4 Stars

Bonus: The first lines may be the best part of the movie. I reproduce them here.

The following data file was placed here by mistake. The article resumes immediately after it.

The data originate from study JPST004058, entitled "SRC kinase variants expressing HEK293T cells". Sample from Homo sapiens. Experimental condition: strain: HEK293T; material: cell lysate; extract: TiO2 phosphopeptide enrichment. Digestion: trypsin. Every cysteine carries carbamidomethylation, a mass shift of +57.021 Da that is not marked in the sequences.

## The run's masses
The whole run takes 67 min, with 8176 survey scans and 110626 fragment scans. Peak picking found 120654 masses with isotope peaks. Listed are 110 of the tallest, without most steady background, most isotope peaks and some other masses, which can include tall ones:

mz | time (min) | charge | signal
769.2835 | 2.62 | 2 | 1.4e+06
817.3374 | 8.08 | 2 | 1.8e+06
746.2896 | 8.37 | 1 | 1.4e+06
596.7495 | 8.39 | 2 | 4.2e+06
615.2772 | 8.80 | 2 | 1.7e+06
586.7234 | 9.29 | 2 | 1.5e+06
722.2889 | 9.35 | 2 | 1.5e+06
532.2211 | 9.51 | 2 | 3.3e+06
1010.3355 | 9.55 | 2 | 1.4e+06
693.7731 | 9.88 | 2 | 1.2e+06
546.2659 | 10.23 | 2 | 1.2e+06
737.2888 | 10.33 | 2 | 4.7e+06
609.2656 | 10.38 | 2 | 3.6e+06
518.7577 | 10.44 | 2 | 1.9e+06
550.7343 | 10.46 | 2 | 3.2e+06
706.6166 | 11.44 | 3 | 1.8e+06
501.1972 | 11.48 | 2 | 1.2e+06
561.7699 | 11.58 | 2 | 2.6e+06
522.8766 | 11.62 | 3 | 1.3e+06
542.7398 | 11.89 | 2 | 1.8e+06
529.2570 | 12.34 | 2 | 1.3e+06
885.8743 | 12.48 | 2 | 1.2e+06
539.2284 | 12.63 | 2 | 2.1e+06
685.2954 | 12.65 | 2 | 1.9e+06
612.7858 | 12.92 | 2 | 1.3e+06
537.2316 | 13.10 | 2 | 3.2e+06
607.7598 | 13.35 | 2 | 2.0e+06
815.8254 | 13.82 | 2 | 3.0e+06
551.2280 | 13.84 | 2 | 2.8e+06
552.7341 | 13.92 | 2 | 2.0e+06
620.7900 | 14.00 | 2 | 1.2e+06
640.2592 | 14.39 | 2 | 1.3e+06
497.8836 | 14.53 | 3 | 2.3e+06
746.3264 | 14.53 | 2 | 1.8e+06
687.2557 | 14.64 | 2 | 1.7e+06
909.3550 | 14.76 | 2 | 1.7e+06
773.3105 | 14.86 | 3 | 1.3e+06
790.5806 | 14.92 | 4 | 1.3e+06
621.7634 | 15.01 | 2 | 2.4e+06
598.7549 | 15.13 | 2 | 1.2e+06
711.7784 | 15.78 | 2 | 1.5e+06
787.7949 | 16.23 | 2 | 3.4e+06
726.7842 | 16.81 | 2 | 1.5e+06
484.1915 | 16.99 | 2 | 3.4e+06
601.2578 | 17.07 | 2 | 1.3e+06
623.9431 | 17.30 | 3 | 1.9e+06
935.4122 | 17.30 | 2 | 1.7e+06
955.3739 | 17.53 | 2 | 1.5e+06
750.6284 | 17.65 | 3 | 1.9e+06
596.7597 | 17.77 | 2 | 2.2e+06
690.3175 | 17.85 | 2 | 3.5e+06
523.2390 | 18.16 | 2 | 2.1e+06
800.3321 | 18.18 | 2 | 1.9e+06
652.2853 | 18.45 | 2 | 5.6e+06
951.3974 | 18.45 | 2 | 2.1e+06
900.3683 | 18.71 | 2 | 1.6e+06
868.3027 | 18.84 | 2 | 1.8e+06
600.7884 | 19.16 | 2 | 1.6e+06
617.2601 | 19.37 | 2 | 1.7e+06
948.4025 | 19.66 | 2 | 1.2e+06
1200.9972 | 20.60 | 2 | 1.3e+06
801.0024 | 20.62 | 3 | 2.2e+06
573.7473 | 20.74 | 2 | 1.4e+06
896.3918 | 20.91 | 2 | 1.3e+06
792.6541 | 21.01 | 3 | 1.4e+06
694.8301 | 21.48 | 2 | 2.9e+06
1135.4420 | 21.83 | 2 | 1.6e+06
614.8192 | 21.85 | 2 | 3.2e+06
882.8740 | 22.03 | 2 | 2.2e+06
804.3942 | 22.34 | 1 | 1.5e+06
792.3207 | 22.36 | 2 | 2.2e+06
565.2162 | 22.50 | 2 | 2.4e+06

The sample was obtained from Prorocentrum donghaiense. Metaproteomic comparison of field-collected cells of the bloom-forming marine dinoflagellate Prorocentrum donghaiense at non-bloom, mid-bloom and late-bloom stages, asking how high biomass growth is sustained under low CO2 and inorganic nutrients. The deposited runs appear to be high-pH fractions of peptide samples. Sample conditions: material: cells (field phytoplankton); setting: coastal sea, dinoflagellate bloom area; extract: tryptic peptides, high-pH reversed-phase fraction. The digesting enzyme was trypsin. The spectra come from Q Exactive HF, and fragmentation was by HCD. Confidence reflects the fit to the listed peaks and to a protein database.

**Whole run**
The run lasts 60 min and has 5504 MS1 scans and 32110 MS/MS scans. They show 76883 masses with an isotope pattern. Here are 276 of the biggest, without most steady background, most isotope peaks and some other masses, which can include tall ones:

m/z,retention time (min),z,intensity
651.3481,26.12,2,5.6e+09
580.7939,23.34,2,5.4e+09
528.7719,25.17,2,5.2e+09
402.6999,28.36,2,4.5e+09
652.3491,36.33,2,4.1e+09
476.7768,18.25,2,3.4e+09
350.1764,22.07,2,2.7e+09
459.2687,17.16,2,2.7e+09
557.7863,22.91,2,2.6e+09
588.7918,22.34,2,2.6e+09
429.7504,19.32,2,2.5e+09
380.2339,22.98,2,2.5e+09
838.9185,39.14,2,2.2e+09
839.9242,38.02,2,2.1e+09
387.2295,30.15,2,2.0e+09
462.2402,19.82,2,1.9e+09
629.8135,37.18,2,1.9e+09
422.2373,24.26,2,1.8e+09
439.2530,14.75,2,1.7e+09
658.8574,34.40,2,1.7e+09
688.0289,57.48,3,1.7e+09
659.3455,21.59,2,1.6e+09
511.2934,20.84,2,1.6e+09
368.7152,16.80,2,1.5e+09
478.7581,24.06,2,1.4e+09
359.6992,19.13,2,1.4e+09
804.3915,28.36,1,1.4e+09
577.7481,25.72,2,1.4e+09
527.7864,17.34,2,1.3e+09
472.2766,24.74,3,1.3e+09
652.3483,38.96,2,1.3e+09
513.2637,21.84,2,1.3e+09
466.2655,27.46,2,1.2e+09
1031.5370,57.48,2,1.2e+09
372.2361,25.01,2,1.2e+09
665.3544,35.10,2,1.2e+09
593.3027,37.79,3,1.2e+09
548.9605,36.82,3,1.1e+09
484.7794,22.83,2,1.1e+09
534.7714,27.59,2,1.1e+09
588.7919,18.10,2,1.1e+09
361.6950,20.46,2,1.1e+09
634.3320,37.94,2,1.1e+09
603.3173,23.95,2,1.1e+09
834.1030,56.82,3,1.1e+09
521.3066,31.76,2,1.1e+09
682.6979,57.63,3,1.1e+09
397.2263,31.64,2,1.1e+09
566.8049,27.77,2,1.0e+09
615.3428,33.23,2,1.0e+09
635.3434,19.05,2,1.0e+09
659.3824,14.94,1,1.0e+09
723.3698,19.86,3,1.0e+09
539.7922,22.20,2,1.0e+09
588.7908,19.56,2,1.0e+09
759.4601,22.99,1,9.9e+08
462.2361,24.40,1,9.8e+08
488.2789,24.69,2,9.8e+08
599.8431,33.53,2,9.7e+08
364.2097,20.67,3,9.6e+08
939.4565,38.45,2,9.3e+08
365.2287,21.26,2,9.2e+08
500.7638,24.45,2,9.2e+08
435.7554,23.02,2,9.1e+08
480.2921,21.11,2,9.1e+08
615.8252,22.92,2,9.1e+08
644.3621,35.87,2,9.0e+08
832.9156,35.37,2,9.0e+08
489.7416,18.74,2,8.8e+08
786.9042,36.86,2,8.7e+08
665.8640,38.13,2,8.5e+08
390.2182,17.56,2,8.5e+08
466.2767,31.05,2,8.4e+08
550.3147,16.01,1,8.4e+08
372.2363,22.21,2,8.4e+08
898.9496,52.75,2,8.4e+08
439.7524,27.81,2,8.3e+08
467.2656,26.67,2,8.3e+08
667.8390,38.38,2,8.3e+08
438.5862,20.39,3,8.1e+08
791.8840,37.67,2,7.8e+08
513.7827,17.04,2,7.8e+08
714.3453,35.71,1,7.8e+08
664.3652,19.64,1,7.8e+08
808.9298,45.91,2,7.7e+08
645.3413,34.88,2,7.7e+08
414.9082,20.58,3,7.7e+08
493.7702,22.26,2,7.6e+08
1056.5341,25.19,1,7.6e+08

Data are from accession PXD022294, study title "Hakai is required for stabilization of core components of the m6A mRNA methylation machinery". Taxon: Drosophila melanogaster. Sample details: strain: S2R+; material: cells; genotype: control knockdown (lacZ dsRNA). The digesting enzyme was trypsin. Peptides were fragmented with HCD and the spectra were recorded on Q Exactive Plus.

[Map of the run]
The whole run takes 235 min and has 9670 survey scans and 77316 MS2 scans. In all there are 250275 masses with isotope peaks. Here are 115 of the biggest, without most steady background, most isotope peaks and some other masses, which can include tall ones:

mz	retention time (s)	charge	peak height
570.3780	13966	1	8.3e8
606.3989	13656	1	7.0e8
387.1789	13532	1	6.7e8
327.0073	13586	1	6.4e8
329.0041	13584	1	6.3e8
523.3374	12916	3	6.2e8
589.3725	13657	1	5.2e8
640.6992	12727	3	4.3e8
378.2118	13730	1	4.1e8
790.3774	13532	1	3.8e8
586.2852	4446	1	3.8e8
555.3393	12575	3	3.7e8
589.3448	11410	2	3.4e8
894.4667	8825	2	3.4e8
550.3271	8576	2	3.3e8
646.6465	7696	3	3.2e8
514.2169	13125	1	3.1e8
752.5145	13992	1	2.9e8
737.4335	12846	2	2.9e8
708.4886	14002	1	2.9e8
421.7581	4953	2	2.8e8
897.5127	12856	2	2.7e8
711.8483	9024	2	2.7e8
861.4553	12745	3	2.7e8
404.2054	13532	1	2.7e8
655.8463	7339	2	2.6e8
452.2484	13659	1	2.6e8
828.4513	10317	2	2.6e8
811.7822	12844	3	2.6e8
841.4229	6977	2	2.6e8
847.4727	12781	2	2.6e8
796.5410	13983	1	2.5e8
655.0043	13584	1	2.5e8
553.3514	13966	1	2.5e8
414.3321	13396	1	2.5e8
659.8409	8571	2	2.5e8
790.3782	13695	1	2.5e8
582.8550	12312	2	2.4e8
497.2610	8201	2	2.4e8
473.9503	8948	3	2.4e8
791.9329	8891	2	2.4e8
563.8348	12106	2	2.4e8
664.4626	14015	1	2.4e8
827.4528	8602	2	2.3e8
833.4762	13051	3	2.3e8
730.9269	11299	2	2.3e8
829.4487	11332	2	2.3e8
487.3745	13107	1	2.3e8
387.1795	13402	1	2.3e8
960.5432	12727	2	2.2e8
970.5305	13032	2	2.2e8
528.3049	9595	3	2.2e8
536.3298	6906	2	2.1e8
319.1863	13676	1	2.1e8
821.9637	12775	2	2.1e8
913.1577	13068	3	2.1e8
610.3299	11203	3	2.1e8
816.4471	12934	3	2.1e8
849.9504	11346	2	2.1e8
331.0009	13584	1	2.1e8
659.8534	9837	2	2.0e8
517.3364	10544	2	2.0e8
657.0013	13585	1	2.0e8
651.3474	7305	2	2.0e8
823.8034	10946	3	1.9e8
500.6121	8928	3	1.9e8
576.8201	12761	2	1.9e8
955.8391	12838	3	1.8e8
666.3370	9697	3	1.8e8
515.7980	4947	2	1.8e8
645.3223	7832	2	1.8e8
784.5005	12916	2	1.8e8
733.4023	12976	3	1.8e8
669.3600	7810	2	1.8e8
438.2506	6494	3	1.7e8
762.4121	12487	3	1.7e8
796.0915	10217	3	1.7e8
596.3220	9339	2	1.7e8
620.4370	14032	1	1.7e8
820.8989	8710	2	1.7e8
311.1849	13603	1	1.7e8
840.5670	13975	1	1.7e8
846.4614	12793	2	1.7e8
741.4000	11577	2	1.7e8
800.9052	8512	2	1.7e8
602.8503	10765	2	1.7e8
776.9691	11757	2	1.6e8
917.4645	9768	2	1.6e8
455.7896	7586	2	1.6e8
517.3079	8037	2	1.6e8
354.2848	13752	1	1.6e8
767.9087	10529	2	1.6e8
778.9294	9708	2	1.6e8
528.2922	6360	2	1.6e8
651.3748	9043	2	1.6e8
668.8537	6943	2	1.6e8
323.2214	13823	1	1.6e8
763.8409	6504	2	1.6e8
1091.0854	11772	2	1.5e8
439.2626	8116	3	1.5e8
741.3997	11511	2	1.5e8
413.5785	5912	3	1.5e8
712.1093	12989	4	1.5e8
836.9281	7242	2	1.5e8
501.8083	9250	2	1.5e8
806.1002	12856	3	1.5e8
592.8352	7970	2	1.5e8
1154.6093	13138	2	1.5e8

Grant Mazzy: Mrs. French’s cat is missing. The signs are posted all over town. “Have you seen Honey?” We’ve all seen the posters, but nobody has seen Honey the cat. Nobody. Until last Thursday morning, when Miss Colette Piscine swerved her car to miss Honey the cat as she drove across a bridge. Well this bridge, now slightly damaged, is a bit of a local treasure and even has its own fancy name; Pont de Flaque. Now Collette, that sounds like Culotte. That’s Panty in French. And Piscine means Pool. Panty pool. Flaque also means pool in French, so Colete Piscine, in French Panty Pool, drives over the Pont de Flaque, the Pont de Pool if you will, to avoid hitting Mrs. French’s cat that has been missing in Pontypool. Pontypool. Pontypool. Panty pool. Pont de Flaque. What does it mean? Well, Norman Mailer, he had an interesting theory that he used to explain the strange coincidences in the aftermath of the JFK assasination. In the wake of huge events, after them and before them, physical details they spasm for a moment; they sort of unlock and when they come back into focus they suddenly coincide in a weird way. Street names and birthdates and middle names, all kind of superfluous things appear related to each other. It’s a ripple effect. So, what does it mean? Well… it means something’s going to happen. Something big. But then, something’s always about to happen.